Wedding invitations are one of the most popular DIY projects that brides take on, either to save money (professional invites range from $1 to $10+) or create a one-of-a-kind design that guests won’t see anywhere else.
If you’re buying your own paper, you can find a good selection at local office shops when it comes to card stocks and glossy photo paper. However, if you’re looking for linens or specialty papers, you may have to go online. Always get a sample before buying a huge stack of paper, and do a test print, to make sure that whoever or where ever you’re printing from can actually use the paper you’ve selected with your design and medium. Here are a few other places to buy paper from.
There’s huge variety when it comes to the execution of DIY wedding invitations these days, so before you start buying paper or ink, you need to think about the final form of your invite: how will it look, and what process do you want to use to make it? Here are just a few options, and their pros and cons.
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This whimsical wedding invitation from Create and Babble was designed and put together by a mother of the bride for her daughter’s big day — talk about a labor of love! The butterfly cutout and pink vellum wrap sets the tone for a springtime wedding but we also think this design would work for a bridal shower as well.
This OnceWed tutorial is a great choice for an artsy bride who is looking to be a little more creative with her paper suite.
The die-cutting machine cuts through different material, from paper to cork, which gives your invitations an intricate look. You can also use it to make monogrammed items for your wedding or a photo scrapbook after the big day.
RSVPS: Whether you choose to include a card for your guests to drop in the mail, a phone number to call, an email address to reply to, or a website to visit in order to collect your RSVPs, prepare yourself to have to hunt down more than a few people, regardless of your chosen method. We saved paper by only sending physical RSVP cards to our older guests (i.e., those who do not, and never will, own a computer or a smart phone) because we knew we’d have to chase down responses anyway. So we saved a little bit of money where we felt it might be thrown away otherwise. Here are a few more tips for collecting RSVPs.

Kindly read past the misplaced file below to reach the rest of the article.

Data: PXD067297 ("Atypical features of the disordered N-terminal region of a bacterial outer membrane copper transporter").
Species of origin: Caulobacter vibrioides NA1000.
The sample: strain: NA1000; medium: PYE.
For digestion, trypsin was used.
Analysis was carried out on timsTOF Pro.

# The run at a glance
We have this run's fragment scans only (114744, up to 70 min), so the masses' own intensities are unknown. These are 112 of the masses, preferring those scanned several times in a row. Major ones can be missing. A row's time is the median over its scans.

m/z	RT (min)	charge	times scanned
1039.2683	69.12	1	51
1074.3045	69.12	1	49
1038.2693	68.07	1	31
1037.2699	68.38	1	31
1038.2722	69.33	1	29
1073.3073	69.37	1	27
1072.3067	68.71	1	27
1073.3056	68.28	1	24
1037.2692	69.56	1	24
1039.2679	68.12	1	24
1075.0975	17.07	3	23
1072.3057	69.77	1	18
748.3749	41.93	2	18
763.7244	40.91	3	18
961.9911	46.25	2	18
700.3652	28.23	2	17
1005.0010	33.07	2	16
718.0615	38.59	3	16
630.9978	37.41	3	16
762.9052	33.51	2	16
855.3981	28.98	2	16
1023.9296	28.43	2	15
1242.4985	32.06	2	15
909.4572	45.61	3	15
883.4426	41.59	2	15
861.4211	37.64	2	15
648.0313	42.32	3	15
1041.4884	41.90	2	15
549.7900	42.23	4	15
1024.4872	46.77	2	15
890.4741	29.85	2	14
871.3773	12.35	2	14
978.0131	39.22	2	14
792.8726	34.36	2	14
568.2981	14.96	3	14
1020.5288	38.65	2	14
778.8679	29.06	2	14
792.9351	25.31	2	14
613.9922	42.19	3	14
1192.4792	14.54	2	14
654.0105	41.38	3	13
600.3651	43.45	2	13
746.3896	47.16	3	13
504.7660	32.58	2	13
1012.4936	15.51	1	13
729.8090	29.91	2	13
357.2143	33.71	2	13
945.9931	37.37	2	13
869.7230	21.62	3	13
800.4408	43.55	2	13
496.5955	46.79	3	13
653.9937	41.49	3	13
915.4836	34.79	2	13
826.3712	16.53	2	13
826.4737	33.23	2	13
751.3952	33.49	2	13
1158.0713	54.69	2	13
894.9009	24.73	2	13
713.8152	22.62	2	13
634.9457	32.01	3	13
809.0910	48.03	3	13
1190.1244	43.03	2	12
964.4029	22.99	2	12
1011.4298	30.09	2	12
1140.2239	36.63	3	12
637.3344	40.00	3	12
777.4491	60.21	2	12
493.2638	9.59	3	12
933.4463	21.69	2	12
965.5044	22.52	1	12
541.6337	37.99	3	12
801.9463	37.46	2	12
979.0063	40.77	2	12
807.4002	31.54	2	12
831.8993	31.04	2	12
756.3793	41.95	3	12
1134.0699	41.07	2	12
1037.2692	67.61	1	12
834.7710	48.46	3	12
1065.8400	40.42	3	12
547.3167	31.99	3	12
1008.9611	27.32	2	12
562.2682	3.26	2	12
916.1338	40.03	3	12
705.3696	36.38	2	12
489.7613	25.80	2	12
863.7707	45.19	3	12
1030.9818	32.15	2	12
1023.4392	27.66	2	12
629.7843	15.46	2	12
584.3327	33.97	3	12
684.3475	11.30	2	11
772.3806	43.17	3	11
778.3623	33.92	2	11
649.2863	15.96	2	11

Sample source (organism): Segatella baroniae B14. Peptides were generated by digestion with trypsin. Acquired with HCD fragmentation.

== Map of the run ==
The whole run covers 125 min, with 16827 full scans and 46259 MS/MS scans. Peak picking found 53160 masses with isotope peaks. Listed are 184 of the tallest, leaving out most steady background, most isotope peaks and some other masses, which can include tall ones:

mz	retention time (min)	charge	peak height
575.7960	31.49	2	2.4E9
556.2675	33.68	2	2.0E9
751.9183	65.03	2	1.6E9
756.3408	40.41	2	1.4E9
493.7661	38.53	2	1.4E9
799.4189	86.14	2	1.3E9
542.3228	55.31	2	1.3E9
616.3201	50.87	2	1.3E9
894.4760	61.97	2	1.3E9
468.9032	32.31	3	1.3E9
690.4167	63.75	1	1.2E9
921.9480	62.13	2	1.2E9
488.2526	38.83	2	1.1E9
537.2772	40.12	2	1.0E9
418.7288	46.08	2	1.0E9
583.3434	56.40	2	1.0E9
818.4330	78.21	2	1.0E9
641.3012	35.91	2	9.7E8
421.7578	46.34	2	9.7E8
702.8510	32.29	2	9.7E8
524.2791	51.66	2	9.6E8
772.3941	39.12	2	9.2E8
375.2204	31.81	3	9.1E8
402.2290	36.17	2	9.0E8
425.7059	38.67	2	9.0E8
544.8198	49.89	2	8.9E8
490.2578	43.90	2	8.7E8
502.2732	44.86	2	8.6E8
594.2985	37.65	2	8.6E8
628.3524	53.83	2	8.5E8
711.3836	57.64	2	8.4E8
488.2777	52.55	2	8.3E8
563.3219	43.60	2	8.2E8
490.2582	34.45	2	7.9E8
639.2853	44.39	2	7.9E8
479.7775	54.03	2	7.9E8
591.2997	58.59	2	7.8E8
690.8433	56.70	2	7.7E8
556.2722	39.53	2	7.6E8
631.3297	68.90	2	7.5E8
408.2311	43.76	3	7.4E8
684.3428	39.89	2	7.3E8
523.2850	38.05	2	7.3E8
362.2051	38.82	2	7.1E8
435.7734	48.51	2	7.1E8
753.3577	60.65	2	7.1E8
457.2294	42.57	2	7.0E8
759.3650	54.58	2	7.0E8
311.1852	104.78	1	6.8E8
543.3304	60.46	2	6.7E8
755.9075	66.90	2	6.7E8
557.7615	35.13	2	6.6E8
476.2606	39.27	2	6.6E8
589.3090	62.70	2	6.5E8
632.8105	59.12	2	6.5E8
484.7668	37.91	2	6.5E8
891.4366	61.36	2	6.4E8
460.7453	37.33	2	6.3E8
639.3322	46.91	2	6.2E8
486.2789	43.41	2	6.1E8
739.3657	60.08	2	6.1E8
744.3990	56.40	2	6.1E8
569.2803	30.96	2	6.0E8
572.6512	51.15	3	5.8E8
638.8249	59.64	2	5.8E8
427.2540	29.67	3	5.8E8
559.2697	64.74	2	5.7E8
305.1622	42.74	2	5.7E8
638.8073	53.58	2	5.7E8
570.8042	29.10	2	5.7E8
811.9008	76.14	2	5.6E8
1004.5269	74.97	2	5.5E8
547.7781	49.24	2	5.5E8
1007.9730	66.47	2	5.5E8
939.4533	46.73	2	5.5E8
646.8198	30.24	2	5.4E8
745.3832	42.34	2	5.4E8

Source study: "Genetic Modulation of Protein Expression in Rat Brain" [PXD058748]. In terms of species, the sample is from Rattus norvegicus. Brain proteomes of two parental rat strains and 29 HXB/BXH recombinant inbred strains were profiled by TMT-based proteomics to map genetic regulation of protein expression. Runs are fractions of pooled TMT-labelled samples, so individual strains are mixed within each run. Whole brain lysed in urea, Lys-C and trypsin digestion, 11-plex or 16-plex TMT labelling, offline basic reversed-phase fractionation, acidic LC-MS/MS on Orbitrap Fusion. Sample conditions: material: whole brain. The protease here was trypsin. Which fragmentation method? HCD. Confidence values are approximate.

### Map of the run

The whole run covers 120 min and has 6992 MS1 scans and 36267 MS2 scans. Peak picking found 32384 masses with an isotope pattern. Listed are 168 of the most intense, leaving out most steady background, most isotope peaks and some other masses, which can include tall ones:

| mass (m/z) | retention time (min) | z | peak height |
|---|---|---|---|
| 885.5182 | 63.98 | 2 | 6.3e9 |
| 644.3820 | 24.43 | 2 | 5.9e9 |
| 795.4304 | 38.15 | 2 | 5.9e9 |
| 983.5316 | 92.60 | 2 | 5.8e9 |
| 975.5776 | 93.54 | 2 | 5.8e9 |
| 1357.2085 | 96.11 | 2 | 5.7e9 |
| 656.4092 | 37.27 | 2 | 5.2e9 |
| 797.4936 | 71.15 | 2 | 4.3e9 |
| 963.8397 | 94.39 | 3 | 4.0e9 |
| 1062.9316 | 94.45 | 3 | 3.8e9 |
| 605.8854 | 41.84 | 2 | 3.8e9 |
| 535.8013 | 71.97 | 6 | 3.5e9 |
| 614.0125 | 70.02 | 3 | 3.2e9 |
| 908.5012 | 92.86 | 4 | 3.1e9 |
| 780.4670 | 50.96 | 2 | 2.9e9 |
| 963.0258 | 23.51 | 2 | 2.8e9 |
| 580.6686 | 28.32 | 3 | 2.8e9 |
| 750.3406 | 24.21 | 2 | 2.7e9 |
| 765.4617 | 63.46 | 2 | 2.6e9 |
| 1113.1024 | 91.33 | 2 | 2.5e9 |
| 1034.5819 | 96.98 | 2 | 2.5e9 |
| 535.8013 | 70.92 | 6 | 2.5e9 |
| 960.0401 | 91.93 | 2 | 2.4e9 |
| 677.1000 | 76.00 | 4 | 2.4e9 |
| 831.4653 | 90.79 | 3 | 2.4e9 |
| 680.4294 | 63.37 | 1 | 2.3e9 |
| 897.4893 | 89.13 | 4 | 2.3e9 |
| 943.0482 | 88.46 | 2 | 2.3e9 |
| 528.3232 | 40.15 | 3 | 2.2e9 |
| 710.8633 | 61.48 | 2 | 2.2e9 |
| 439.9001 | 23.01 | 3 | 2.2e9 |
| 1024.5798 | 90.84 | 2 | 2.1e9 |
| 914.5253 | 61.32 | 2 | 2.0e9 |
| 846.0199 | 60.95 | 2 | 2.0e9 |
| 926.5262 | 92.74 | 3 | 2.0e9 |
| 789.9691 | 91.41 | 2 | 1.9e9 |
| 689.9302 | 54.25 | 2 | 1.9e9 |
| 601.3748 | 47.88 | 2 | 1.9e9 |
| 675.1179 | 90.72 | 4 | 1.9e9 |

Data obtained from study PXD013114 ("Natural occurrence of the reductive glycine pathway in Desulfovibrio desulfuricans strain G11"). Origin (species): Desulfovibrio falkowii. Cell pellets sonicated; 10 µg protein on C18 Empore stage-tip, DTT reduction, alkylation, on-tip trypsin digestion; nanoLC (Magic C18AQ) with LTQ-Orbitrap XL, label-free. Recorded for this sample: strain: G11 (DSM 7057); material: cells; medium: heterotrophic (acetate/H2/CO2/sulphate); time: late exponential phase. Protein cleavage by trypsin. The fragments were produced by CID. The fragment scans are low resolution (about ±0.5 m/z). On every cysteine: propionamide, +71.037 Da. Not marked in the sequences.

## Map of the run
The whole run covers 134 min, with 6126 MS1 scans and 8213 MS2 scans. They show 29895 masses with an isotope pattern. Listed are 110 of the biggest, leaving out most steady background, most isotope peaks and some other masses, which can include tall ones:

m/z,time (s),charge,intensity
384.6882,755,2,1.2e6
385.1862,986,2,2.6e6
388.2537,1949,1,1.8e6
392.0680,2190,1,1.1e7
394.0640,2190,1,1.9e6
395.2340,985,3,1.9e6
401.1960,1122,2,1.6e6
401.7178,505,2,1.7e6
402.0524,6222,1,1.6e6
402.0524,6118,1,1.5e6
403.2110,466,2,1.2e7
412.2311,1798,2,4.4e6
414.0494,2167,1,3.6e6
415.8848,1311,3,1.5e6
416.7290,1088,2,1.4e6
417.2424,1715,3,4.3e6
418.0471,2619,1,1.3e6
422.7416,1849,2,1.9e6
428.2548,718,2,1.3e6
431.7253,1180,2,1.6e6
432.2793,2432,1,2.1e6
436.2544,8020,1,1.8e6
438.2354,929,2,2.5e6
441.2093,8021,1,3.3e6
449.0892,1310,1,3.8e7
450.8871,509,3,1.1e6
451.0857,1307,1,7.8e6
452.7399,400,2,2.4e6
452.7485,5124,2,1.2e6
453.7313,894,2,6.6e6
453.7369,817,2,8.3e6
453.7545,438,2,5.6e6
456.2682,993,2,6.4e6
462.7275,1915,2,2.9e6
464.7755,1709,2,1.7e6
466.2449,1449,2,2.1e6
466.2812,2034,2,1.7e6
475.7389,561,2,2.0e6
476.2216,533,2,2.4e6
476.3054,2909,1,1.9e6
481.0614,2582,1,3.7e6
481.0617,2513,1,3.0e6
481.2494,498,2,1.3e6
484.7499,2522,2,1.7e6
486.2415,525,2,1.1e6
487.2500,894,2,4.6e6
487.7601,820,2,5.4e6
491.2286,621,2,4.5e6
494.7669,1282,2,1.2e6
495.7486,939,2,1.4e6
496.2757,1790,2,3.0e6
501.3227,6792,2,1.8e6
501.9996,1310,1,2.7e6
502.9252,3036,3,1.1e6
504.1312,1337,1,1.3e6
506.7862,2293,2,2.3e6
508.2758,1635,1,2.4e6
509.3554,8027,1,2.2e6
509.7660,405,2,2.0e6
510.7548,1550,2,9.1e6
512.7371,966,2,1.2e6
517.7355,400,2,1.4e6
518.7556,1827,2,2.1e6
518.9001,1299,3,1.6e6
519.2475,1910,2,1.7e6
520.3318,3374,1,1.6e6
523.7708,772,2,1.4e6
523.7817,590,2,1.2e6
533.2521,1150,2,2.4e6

ONLINE PRINTING: There’s a pretty wide variety when it comes printing via online companies, so always make sure you can get a proof of your invitation. With some companies, that may cost extra, but it’s usually not very much. Much like with at-home printing, your paper options will usually be limited to whatever the company carries, and each company’s paper set is going to be slightly different. You can usually request paper samples for free. Here are a few companies I’ve used with good results:
Finish: Your paper finish will affect how you’re able to print and how much ink your invitation will take. Glossy papers take a lot more ink and longer to dry. Linen papers and papers with more texture have a much higher tendency to bleed, and so they won’t work with some at-home printers where you can’t change your ink settings. If you’re not interested in researching finishes because you’re not a weird nerd (like myself) who likes to feel on paper, a matte card stock is an easy, relatively foolproof option that will more than likely work for the printer you’re using.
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You’ll need a sewing machine, pinking shears, a corner rounder, and fabric of your choice to complete this project from Project Wedding.
We’ve rounded up some of our favorite do-it-yourself invitation tutorials. Whether you’re interested in personalizing a basic paper suite or want to design one from scratch, there’s something for every skill set. Happy DIYing!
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Now that you’ve covered how you’ll be printing or creating your invite, let’s talk about how you’ll put your information together in a pretty way.